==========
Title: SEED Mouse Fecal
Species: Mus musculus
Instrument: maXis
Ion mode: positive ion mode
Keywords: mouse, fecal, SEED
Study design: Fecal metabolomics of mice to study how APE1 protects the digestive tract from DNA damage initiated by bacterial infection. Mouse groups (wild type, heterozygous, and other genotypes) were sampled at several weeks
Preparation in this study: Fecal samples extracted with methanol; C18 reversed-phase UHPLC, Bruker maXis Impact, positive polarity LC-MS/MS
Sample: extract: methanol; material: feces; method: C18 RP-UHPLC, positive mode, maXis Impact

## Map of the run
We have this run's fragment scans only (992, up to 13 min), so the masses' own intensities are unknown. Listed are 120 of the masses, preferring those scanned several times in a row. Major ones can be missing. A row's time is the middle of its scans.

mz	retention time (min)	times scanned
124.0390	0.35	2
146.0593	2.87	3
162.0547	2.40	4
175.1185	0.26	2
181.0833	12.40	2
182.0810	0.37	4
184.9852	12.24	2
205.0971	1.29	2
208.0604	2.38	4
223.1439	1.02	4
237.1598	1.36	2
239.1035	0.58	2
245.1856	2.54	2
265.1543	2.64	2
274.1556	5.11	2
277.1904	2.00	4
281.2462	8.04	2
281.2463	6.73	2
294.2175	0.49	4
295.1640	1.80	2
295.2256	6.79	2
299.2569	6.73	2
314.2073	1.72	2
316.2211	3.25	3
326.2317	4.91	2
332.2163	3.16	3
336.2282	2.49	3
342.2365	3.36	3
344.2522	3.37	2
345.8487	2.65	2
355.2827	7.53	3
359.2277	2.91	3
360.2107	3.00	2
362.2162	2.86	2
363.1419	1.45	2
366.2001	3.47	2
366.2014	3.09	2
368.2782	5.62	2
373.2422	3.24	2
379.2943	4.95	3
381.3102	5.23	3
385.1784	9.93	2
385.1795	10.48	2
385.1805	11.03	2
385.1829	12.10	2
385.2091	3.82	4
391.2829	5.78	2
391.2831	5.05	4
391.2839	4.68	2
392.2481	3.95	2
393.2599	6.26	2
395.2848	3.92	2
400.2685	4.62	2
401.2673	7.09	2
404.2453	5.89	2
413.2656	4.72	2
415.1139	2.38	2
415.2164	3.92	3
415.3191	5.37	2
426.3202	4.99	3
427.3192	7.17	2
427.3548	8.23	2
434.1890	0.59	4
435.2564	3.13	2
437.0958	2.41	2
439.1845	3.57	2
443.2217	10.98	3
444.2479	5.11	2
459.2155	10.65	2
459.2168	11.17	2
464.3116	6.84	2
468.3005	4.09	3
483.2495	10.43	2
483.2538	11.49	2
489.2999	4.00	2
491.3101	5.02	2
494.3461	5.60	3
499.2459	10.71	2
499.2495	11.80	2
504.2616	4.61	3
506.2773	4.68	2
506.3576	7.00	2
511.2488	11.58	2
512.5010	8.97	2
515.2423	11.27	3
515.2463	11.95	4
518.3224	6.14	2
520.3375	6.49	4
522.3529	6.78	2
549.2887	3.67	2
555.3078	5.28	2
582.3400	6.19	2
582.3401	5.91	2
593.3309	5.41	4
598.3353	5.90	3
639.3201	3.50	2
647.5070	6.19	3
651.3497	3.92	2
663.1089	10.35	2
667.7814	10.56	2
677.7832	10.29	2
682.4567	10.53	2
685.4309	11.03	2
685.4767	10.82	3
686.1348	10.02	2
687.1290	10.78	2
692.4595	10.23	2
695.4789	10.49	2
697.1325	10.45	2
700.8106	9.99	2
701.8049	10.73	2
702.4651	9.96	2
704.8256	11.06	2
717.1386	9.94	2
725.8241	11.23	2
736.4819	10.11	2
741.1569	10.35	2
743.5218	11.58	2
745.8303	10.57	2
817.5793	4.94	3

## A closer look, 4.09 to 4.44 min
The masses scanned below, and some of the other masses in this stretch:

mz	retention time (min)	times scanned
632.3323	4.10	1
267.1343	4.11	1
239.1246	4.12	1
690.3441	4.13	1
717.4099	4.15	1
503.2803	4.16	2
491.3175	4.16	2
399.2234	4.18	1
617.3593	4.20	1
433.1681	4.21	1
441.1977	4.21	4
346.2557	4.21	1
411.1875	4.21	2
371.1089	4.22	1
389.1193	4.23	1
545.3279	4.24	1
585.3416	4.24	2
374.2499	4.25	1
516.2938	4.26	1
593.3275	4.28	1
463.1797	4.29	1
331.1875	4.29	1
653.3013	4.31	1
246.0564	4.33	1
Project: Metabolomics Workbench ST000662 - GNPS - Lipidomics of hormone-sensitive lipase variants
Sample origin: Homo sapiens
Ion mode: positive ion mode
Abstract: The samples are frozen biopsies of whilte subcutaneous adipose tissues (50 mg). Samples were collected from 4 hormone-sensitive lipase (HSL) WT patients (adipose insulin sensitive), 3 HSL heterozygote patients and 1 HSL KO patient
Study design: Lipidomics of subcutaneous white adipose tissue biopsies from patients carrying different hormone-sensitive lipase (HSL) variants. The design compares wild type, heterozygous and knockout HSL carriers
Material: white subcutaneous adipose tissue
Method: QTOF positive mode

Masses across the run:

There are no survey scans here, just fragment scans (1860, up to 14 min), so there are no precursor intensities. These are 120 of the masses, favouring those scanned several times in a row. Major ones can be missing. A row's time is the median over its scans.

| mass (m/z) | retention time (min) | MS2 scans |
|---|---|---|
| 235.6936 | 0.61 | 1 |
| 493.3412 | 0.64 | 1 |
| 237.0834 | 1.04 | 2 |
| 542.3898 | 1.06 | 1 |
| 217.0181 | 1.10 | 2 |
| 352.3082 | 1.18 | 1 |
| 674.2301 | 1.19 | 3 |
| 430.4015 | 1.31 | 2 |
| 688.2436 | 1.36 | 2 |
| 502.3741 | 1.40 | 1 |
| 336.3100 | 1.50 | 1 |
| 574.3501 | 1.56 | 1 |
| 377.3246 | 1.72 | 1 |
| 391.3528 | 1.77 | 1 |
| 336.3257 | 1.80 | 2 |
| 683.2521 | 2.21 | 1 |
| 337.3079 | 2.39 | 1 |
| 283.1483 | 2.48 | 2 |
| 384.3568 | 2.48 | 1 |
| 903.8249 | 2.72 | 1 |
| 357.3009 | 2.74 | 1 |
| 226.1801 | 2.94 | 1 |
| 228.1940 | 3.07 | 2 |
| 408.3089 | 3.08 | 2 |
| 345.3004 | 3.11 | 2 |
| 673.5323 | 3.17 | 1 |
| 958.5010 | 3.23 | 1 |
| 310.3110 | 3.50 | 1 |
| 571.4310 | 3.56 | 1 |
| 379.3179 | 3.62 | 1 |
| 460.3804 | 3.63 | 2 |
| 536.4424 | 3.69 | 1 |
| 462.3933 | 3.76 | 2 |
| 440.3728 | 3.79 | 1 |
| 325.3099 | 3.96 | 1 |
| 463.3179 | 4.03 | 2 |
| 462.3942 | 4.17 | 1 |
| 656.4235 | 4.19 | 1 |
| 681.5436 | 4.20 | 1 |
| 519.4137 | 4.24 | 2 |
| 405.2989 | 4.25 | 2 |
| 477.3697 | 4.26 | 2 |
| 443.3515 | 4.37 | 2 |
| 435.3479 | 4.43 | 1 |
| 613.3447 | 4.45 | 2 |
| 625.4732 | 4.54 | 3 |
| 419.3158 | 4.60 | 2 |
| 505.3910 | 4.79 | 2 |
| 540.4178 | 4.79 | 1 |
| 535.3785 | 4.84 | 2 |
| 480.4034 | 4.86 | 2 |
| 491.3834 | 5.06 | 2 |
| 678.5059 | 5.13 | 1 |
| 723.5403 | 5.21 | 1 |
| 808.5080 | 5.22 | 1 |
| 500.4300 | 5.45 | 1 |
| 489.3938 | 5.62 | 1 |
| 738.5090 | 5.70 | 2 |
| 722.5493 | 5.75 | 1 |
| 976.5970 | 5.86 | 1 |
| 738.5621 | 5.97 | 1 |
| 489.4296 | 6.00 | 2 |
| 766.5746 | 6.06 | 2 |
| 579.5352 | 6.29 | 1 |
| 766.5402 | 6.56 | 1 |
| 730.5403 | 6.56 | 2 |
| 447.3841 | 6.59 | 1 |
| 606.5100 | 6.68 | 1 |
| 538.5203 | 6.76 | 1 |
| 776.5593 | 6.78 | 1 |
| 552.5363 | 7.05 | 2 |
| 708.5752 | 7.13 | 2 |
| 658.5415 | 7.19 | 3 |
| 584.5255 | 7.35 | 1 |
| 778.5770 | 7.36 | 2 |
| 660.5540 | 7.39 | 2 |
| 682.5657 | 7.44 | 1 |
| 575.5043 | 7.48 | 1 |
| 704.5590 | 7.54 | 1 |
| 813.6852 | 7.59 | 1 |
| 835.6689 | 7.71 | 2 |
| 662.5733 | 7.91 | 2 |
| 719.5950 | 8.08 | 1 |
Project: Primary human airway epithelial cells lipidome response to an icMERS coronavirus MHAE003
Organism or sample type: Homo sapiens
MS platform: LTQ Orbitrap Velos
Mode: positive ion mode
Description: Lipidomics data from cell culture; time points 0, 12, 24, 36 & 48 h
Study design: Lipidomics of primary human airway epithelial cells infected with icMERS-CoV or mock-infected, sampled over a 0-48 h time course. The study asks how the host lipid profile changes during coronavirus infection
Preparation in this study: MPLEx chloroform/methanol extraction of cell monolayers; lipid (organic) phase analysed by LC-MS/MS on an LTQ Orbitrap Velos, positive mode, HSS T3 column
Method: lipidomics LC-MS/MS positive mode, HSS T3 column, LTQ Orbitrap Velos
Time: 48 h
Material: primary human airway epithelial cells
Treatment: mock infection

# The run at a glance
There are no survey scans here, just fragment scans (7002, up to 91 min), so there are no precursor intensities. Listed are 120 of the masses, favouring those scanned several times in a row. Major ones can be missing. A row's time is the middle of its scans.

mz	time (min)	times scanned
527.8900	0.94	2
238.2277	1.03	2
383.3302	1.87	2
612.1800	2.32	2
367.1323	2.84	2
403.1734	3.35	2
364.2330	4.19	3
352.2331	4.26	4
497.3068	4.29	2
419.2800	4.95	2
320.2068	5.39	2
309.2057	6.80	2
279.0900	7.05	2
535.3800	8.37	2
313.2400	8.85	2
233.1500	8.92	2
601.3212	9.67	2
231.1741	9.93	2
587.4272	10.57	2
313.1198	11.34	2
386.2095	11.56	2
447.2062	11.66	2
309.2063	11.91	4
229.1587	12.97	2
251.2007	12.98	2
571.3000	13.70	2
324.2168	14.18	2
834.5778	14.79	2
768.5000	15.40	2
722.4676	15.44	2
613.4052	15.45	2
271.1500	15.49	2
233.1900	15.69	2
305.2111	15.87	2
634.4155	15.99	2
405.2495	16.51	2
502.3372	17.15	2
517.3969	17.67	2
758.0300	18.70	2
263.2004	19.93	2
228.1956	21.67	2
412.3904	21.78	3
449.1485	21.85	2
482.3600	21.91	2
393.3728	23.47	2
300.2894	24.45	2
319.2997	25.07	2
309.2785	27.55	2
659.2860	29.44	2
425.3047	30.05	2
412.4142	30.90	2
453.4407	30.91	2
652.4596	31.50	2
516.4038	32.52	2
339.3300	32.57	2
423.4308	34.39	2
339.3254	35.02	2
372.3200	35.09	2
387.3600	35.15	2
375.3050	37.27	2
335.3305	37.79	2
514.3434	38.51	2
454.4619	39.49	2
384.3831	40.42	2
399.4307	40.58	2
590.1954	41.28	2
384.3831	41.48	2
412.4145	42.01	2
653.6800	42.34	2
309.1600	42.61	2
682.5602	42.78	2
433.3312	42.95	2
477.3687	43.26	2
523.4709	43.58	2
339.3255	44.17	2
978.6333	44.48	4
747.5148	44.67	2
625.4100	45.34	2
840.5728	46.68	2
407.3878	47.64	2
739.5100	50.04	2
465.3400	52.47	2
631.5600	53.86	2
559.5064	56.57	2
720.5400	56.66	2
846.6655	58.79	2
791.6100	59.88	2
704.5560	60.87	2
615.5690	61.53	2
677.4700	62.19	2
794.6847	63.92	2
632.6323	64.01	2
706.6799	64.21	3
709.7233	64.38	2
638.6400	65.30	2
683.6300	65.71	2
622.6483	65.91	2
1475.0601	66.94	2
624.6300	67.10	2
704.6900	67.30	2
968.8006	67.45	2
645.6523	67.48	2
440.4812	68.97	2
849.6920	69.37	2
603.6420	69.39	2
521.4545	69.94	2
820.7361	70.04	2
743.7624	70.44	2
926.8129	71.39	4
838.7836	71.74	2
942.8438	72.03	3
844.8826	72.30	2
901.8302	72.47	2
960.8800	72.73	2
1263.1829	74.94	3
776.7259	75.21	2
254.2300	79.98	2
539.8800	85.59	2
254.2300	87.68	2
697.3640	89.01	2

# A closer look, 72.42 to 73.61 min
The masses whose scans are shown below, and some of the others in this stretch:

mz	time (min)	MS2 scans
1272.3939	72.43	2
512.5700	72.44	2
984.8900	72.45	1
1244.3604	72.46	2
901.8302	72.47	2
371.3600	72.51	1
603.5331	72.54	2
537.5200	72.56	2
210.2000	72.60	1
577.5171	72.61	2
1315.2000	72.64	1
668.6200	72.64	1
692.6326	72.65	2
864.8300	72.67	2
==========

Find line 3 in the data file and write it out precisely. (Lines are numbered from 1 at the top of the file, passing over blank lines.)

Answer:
Instrument: maXis